Ms. Samantha G. Bromfield, graduate research assistant, and Dr. Gerald McGwin, Jr., professor and vice chair, in the department of epidemiology at the University of Alabama at Birmingham, explored the relationship between injury risk among child occupants involved in motor vehicle collisions and the age of the vehicle driver.
[Photo: Ms. Samantha G. Bromfield]
[Photo: Dr. Gerald McGwin, Jr.]
A total of 10,797 participants in the National Automotive Sampling System Crashworthiness Data System between 2000 and 2009 were used to identify demographic-, vehicle-, collision- and injury-related characteristics among motor vehicle collision occupants equal to or less than 15 years of age. The association between the age of the driver (older versus younger, defined as individuals under 50 years of age versus individuals equal to or greater than 50 years of age, respectively) and injury occurrence was estimated using logistic regression adjusting for the potentially confounding effect of occupant, vehicle, and collision characteristics.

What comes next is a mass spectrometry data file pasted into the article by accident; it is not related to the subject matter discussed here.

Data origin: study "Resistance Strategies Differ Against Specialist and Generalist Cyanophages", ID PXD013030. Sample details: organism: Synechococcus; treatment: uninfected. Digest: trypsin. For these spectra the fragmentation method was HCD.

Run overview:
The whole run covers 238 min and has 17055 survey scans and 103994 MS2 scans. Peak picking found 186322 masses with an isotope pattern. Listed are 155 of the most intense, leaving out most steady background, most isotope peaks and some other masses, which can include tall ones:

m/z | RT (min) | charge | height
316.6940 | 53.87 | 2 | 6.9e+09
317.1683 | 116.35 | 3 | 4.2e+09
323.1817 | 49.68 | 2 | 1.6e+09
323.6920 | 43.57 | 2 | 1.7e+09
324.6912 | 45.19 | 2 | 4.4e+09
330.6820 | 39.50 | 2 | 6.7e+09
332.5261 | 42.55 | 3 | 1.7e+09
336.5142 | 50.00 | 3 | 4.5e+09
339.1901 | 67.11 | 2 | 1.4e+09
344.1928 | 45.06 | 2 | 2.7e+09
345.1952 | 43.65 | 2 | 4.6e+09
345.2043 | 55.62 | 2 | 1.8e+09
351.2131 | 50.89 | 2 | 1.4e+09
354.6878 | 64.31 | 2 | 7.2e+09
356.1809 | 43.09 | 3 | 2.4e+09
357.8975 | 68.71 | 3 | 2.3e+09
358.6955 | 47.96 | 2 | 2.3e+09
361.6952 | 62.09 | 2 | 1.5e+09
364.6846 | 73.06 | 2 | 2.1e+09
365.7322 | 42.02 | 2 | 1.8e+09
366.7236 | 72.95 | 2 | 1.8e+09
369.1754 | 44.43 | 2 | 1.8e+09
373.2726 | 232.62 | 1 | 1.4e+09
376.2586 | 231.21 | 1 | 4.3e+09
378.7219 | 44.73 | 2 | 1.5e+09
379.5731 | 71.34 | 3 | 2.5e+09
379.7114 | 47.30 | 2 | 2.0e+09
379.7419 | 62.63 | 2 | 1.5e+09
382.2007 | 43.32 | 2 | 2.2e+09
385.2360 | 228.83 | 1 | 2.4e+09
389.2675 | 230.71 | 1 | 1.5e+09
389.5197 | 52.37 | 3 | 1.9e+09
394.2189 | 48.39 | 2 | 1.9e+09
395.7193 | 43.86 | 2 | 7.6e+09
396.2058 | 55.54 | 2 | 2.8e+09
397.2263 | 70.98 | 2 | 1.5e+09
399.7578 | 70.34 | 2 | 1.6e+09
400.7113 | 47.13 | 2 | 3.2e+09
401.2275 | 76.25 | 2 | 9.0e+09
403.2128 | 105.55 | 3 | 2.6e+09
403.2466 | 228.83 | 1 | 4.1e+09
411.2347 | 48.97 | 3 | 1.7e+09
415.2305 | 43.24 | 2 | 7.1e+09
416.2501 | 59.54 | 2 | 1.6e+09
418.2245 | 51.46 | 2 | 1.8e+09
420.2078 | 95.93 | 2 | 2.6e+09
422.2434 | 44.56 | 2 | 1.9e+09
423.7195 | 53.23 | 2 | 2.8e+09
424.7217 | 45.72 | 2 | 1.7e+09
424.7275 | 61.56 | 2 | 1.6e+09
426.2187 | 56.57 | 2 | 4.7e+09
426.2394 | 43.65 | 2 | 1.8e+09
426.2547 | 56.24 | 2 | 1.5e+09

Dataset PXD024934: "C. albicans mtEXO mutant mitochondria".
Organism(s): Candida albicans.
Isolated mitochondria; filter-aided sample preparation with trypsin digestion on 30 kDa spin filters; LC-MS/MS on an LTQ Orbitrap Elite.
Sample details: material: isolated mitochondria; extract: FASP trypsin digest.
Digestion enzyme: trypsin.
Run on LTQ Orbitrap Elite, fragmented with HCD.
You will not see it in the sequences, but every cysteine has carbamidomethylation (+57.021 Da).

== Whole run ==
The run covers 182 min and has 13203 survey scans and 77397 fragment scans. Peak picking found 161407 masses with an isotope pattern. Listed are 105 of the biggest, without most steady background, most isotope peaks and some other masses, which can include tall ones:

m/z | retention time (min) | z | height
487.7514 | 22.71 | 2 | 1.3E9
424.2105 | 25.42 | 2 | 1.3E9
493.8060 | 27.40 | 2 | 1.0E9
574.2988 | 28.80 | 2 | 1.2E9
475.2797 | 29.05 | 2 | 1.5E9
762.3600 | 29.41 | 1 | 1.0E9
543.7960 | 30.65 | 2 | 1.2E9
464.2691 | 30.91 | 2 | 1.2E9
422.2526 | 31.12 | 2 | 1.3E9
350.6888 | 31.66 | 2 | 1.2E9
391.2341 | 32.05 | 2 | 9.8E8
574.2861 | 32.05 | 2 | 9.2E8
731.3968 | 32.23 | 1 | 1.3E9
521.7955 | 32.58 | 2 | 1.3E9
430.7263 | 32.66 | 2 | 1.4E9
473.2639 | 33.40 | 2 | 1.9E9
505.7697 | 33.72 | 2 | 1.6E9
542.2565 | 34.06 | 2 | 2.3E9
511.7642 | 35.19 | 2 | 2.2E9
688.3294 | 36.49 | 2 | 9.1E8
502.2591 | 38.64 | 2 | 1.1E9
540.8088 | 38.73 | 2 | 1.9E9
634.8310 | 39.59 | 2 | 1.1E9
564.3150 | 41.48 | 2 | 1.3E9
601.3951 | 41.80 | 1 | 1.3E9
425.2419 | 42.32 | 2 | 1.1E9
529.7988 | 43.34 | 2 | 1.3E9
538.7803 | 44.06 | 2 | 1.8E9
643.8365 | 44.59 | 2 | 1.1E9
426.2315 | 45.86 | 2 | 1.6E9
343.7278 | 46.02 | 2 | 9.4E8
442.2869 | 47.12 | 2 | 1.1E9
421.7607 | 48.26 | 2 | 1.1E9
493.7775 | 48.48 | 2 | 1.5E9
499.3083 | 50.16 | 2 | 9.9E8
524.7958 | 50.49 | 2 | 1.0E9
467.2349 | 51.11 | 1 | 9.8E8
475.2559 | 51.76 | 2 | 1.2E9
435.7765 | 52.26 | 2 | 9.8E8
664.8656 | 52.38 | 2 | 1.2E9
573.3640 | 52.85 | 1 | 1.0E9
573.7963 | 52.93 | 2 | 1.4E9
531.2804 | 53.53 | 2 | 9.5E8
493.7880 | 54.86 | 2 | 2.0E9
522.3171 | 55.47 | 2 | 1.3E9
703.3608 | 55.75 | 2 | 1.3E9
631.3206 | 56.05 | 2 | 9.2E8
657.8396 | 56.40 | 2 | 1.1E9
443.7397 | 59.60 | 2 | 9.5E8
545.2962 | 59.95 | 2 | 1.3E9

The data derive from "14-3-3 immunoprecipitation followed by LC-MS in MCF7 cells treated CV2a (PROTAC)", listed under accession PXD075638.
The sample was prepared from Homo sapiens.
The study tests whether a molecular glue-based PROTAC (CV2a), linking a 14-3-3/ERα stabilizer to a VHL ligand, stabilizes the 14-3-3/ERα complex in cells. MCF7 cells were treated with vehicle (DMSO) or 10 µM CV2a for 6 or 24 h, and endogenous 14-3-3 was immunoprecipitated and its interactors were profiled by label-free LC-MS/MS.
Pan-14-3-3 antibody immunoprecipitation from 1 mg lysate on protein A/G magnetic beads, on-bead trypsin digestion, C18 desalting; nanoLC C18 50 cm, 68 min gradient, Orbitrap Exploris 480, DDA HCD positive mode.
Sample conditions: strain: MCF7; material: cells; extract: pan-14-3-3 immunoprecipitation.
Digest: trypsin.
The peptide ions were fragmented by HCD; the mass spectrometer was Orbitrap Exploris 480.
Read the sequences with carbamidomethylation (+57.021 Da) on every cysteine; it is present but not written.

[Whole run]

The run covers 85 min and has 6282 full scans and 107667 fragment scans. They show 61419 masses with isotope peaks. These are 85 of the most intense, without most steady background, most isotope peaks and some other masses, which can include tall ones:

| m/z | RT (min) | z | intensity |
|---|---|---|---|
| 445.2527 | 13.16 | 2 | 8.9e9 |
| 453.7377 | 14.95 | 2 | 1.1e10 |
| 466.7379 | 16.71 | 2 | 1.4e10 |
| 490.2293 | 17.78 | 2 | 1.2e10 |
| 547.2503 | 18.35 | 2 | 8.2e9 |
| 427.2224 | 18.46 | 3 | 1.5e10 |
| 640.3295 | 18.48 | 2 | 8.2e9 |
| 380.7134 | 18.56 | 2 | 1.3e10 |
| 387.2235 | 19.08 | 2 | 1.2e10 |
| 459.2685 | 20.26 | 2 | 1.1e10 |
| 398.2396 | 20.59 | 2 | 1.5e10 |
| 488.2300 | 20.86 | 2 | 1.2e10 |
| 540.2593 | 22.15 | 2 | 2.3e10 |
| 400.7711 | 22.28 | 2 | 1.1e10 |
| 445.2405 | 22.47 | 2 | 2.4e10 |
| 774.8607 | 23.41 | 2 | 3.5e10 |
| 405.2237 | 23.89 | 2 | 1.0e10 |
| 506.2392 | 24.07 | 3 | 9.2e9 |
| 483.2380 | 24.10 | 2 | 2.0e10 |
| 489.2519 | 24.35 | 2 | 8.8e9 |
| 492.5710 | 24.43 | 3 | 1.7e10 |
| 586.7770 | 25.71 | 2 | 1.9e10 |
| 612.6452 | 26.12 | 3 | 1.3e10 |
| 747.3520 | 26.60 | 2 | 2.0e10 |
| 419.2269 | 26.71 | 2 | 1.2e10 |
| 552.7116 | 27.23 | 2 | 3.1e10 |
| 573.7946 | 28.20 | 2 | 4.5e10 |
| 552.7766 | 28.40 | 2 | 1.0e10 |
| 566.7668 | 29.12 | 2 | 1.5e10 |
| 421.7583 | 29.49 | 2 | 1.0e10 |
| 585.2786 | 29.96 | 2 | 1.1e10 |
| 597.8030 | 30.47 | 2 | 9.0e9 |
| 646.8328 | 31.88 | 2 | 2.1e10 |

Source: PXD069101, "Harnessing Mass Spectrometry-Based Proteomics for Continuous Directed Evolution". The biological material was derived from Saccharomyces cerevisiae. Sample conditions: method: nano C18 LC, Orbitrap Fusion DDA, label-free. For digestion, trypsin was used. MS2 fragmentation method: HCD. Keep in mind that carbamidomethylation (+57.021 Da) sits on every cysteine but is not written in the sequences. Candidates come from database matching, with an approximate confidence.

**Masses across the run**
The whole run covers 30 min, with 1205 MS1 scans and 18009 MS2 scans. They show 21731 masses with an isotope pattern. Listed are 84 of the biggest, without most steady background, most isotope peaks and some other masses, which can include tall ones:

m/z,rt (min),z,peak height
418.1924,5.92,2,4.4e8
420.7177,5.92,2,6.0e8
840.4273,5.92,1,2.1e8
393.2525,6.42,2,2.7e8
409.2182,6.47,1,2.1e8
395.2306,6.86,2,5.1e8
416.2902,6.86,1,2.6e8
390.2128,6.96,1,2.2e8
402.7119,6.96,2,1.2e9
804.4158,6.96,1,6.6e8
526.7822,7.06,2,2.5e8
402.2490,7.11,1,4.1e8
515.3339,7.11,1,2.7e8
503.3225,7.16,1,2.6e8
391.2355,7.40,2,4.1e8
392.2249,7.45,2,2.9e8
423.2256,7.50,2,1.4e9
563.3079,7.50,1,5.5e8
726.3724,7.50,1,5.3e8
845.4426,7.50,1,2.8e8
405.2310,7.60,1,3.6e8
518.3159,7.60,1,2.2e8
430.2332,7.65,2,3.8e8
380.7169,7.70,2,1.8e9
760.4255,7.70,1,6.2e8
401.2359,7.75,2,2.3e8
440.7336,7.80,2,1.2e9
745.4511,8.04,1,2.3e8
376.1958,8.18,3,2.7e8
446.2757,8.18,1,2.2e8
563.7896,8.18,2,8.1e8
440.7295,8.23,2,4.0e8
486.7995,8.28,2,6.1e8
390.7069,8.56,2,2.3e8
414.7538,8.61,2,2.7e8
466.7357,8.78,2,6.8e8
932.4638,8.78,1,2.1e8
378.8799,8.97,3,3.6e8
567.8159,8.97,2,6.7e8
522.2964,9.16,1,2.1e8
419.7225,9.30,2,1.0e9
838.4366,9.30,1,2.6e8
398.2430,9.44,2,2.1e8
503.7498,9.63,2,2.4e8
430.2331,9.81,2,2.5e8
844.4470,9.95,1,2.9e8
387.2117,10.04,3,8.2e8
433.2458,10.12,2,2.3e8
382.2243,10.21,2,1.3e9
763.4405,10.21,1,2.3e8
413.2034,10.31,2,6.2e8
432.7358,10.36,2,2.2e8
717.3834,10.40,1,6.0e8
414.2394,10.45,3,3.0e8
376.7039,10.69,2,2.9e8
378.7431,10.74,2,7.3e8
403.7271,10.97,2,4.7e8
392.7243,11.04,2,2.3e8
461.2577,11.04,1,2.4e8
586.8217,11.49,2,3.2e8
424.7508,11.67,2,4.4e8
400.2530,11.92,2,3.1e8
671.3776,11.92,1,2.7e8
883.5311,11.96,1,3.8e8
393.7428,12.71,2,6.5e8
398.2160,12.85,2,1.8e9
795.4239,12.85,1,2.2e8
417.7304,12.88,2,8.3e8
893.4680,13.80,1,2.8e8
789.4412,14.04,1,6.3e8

Of the child occupants in motor vehicle collisions, 2.9 percent were driving with an older driver and approximately 2.9 percent were injured while driving with a younger driver. After adjusting for child occupant age, gender, restraint use, seat position, and vehicle type, there remained no significant association between the age of the driver (older versus younger) and the risk of injury.
These findings add to the body of literature indicating no difference in injury risk found among children when considering the age of the driver. The researchers concluded that additional research is needed to ascertain the association and to further evaluate characteristics more specific to the relationship being explored in this study. “Injury Risk among Children in Motor Vehicle Crashes: Older versus Younger Drivers” was published in the June issue of the Journal of Paediatrics and Child Health.